Friday, November 24, 2023

So You Want to Buy an Airbrush?

I am a constant fidgeter, so I'm scrolling through Facebook and forums a lot just to do something with my hands. And I see a lot of people wanting to get started with airbrushing asking the same questions. With me being the know-it-all that I am, I repeat the same answers pretty frequently but always off the cuff and always missing something of value. So I have decided to collect my thoughts all in one place so that I don't leave anything out next time!
Figure 2 from the US Patent on the first internal mix airbrush
A couple of notes before I get going. First, I'm assuming you already know to get a double action, internal mix airbrush so I am not going to go into why to do that. Second, I live in the USA and that affects some of the advice I will be giving. Where I can make recommendations for other countries, I will, but take everything I say with a grain of salt as it is all based on hearsay. Finally, feel free to leave corrections or additional advice in the comments, I intended to update this page as needed. 

Before you can use an airbrush, you need an air source. DO NOT use canned air. For this you can use either an airbrush compressor or an actual compressor. However, using a big compressor designed for tools has quite a few drawbacks. First, they're really, really loud. Second, they use a different size hose than an airbrush, so conversion is required. Third, they generate a lot more water in the line (at least with my experiences) that has to be trapped out. 

So really, the only option is an airbrush compressor. For an airbrush compressor, you want one with a tank, a regulator, and a moisture trap. You need a tank to hold the generated compressed air; otherwise the compressor has to run constantly, which creates more heat (risking burning it out) and more noise (just annoying). The regulator is necessary to control your airflow. Different paints, thinners, and techniques can require different levels of air pressure and need it at a steady rate. The moisture trap is necessary because air compressors generate small amounts of water that will mess up your painting. The good news is that most decent airbrush compressors come with all three of these. 

All the big airbrush companies sell branded compressors, many offering a lot of features. But there are also more affordable options. While I cannot prove it, I'm 99% sure that most airbrush compressors are made by the same company or small group of companies and merely private labeled by the airbrush companies. I use the this one sold by TCP Global: TC-326T. It currently retails for about $140 US. Mine is pretty much the same, but lacks the blue tint on the compressor itself.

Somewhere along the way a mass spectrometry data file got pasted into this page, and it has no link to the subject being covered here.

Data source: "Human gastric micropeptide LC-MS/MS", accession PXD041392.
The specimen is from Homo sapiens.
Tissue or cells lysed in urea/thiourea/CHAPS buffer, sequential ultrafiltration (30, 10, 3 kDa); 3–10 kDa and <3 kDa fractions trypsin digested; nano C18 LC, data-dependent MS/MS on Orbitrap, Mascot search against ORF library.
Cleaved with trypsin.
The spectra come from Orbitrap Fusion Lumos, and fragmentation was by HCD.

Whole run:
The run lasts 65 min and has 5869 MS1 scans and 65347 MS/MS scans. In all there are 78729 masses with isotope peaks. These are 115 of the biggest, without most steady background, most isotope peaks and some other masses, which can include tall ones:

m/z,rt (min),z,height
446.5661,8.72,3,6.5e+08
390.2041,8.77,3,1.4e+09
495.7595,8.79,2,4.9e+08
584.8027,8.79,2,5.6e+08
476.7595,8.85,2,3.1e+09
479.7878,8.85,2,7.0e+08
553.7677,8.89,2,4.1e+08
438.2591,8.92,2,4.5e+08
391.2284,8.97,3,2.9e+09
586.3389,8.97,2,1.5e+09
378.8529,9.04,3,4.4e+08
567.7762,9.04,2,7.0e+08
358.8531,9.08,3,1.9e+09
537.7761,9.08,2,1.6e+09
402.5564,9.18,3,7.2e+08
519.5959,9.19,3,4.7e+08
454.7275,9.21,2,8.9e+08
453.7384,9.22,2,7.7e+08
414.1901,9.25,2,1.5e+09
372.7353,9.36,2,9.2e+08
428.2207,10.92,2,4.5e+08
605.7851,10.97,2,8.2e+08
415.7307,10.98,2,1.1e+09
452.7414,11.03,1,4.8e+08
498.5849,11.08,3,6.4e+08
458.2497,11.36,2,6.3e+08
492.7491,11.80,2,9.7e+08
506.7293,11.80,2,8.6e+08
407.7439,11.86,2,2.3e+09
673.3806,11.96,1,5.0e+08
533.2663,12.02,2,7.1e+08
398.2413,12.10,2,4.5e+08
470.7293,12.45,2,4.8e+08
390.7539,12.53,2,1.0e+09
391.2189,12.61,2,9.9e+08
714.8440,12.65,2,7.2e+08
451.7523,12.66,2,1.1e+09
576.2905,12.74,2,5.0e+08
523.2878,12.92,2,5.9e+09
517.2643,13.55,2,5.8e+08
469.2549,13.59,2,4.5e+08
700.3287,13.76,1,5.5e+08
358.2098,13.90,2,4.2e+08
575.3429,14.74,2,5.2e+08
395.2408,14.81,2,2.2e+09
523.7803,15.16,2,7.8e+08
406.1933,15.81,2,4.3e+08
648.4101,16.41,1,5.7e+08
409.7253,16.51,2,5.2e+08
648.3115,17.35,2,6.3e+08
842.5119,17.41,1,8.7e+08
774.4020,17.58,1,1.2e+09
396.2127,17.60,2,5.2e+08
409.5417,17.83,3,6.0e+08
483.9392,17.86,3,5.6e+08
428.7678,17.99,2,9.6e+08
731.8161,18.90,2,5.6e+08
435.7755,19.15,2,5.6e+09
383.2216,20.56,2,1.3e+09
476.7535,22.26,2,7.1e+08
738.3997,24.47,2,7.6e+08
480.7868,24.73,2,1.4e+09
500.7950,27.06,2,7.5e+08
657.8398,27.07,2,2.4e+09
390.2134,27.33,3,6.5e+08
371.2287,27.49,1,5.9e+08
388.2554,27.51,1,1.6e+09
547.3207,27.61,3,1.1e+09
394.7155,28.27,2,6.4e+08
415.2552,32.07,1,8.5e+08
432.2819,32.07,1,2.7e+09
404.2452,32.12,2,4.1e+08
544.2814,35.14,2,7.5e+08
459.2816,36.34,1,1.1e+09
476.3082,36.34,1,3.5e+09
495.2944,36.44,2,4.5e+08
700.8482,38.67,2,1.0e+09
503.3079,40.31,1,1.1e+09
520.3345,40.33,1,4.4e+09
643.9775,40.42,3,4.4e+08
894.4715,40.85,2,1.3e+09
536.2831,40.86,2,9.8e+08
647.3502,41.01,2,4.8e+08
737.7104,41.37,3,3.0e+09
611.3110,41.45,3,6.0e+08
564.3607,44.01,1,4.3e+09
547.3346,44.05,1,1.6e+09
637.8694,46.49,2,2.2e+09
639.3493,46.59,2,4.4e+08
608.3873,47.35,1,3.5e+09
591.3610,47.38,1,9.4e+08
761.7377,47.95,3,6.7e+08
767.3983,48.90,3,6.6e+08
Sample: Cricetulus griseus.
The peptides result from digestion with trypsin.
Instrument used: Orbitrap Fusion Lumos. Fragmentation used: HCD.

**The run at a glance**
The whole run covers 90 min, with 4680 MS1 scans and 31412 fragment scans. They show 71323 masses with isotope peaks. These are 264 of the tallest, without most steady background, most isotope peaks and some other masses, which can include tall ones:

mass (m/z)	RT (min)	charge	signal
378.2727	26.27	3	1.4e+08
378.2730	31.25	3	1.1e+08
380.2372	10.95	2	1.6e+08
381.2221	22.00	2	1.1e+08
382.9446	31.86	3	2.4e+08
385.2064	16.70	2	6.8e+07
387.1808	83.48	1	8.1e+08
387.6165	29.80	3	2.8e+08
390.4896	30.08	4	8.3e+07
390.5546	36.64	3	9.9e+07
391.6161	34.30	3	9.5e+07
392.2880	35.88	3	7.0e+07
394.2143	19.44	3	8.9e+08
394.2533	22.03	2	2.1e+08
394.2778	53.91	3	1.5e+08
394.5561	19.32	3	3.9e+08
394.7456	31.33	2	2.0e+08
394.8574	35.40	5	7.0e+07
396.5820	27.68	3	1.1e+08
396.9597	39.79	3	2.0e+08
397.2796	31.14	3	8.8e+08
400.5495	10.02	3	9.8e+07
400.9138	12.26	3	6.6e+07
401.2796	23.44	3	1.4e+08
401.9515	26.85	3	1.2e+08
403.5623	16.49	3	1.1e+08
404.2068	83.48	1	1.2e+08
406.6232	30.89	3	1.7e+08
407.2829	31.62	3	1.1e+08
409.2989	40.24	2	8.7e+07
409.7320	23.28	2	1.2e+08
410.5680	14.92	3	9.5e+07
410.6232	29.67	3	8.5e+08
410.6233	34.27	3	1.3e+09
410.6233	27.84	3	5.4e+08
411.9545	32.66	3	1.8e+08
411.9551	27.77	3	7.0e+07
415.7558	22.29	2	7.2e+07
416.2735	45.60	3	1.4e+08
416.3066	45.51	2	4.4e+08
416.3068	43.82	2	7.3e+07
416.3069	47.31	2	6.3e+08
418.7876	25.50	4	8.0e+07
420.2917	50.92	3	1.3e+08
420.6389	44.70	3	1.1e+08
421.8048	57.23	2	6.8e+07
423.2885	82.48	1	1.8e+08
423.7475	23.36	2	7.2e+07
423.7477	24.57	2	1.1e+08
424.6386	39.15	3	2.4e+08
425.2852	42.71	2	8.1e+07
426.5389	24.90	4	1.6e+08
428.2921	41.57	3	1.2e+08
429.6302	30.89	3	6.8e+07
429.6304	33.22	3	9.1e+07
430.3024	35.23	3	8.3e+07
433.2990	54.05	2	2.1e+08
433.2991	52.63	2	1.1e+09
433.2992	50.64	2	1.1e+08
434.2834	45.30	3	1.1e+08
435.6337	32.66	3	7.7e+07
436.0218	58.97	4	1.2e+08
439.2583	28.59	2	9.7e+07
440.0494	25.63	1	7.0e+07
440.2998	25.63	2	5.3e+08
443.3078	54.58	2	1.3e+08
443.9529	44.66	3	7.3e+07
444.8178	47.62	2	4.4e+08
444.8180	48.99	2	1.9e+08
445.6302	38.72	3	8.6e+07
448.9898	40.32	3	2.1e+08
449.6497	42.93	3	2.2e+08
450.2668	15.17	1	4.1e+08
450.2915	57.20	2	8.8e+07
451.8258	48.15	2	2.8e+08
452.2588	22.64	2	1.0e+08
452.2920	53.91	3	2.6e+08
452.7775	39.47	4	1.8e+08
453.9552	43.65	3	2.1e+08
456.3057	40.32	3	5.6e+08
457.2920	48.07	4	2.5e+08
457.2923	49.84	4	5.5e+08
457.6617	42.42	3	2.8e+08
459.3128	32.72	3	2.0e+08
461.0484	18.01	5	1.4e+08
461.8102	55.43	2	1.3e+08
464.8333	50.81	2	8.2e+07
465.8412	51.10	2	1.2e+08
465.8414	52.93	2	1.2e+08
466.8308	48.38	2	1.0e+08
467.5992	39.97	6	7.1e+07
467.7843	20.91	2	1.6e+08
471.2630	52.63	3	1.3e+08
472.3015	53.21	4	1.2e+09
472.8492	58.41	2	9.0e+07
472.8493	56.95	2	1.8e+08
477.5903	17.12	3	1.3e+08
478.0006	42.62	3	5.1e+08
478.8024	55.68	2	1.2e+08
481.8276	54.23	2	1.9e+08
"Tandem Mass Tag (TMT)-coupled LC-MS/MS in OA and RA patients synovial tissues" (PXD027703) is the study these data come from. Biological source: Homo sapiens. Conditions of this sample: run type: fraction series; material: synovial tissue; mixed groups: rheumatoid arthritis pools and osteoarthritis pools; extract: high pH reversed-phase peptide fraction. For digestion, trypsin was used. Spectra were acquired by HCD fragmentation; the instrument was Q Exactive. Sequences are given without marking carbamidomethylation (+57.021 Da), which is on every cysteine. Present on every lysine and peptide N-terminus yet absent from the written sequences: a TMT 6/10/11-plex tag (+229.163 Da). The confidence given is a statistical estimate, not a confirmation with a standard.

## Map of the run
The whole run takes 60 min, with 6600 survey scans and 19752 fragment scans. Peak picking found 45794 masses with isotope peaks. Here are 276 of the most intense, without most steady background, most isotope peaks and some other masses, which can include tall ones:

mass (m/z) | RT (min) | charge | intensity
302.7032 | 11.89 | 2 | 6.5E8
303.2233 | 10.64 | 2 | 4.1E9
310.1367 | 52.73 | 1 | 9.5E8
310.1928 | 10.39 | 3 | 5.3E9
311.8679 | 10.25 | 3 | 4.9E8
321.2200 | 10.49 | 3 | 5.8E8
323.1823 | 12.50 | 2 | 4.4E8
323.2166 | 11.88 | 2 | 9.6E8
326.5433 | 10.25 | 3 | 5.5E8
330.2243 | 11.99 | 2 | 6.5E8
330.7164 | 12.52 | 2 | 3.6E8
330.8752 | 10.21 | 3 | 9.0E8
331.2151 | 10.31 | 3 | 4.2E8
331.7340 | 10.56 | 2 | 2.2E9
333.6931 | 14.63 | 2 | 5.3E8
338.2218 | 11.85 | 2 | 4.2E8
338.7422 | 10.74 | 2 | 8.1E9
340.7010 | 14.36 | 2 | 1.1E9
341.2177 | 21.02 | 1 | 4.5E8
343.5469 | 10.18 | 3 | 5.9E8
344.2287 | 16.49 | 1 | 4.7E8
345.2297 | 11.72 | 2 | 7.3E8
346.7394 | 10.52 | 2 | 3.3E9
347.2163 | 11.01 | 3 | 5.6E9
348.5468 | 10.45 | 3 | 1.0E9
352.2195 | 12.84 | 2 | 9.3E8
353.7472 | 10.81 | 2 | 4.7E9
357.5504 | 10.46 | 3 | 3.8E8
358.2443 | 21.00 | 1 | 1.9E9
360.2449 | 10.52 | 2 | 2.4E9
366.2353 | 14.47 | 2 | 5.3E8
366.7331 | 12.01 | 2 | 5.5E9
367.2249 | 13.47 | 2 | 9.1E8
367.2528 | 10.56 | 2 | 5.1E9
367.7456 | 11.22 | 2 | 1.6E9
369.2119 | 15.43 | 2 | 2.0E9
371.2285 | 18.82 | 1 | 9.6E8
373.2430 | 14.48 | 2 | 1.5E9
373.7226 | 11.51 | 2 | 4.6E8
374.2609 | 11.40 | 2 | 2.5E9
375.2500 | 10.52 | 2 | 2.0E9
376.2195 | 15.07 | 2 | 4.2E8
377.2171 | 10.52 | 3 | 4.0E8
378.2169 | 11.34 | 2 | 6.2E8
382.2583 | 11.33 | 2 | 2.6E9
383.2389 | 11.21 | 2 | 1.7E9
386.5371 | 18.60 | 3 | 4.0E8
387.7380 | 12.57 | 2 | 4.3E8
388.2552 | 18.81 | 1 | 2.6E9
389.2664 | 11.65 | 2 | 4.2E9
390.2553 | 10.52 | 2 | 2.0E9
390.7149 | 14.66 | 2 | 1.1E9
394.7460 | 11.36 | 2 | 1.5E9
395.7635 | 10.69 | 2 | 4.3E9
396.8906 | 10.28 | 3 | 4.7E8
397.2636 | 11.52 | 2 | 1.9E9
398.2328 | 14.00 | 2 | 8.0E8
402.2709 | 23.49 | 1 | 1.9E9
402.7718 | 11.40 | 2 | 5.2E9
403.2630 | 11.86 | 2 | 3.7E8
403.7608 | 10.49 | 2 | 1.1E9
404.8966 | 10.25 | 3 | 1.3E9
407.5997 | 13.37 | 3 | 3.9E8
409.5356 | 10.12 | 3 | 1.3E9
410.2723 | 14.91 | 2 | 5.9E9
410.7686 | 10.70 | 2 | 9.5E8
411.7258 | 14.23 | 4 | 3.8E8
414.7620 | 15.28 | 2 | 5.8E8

I've been using it for many years now. I'm not sure what the noise is rated at, but it is quiet enough that my wife cannot hear it on the other side of the drywall (her office used to be right next to my work area). It's also quiet enough that I don't really have to turn up the volume if I'm listening to music or podcasts (or maybe I already listen to them too loud!).

I will mention this again later, but if you decide to buy this from TCP global, also check out their Amazon and eBay pages because their prices are not consistent across the three and you may be able to shave a few bucks off of the price. If you are not in the USA (or if you are and just don't want to shop at TCP Global), I've seen this (or at least one that looks exactly like it, sometimes minus the blue tint) sold by several companies all over the world. Just do some looking around.

Although the basics of airbrushes were invented over 100 years ago, there are some different features and characteristics that must be considered prior to choosing an airbrush. The importance of these features is going to vary from person to person, though. The first, and probably most important, is the needle size. The smaller the needle size, the finer the line that it can paint. However, the smaller the needle size, the easier it is to clog. This is, of course, not hard and fast. Angel Giraldez shoots primer through a super fine detail needle -- in other words, skill and practice can negate this. But, Angel Giraldez probably doesn't read my blog so what are some good needle sizes for a beginner? For fine detail, needle sizes are in the 0.20 mm range. For priming, base coating, and even early highlighting stages, needle sizes are generally in the 0.35 mm to 0.50 mm sizes. Larger needle sizes than that are really only useful for terrain and the like.

Another characteristic that I want to discuss are nozzle sizes. This is a personal bug bear though. It wasn't something I had considered initially, but after using quite a few airbrushes for a while, it was something I came to think about a lot. Especially for a beginner, the smaller the nozzle, the harder it is to clean and, more importantly, the easier it is to lose. That said, it is just something to keep in mind. But here are some of my (very dirty) nozzles to give you an idea. One other thing to note is that the Chinese airbrush screws in while the other three "float." I can tell you that I have broken the threads on the screw in nozzles before, but the ones that float just get placed in and have no threads to be damaged.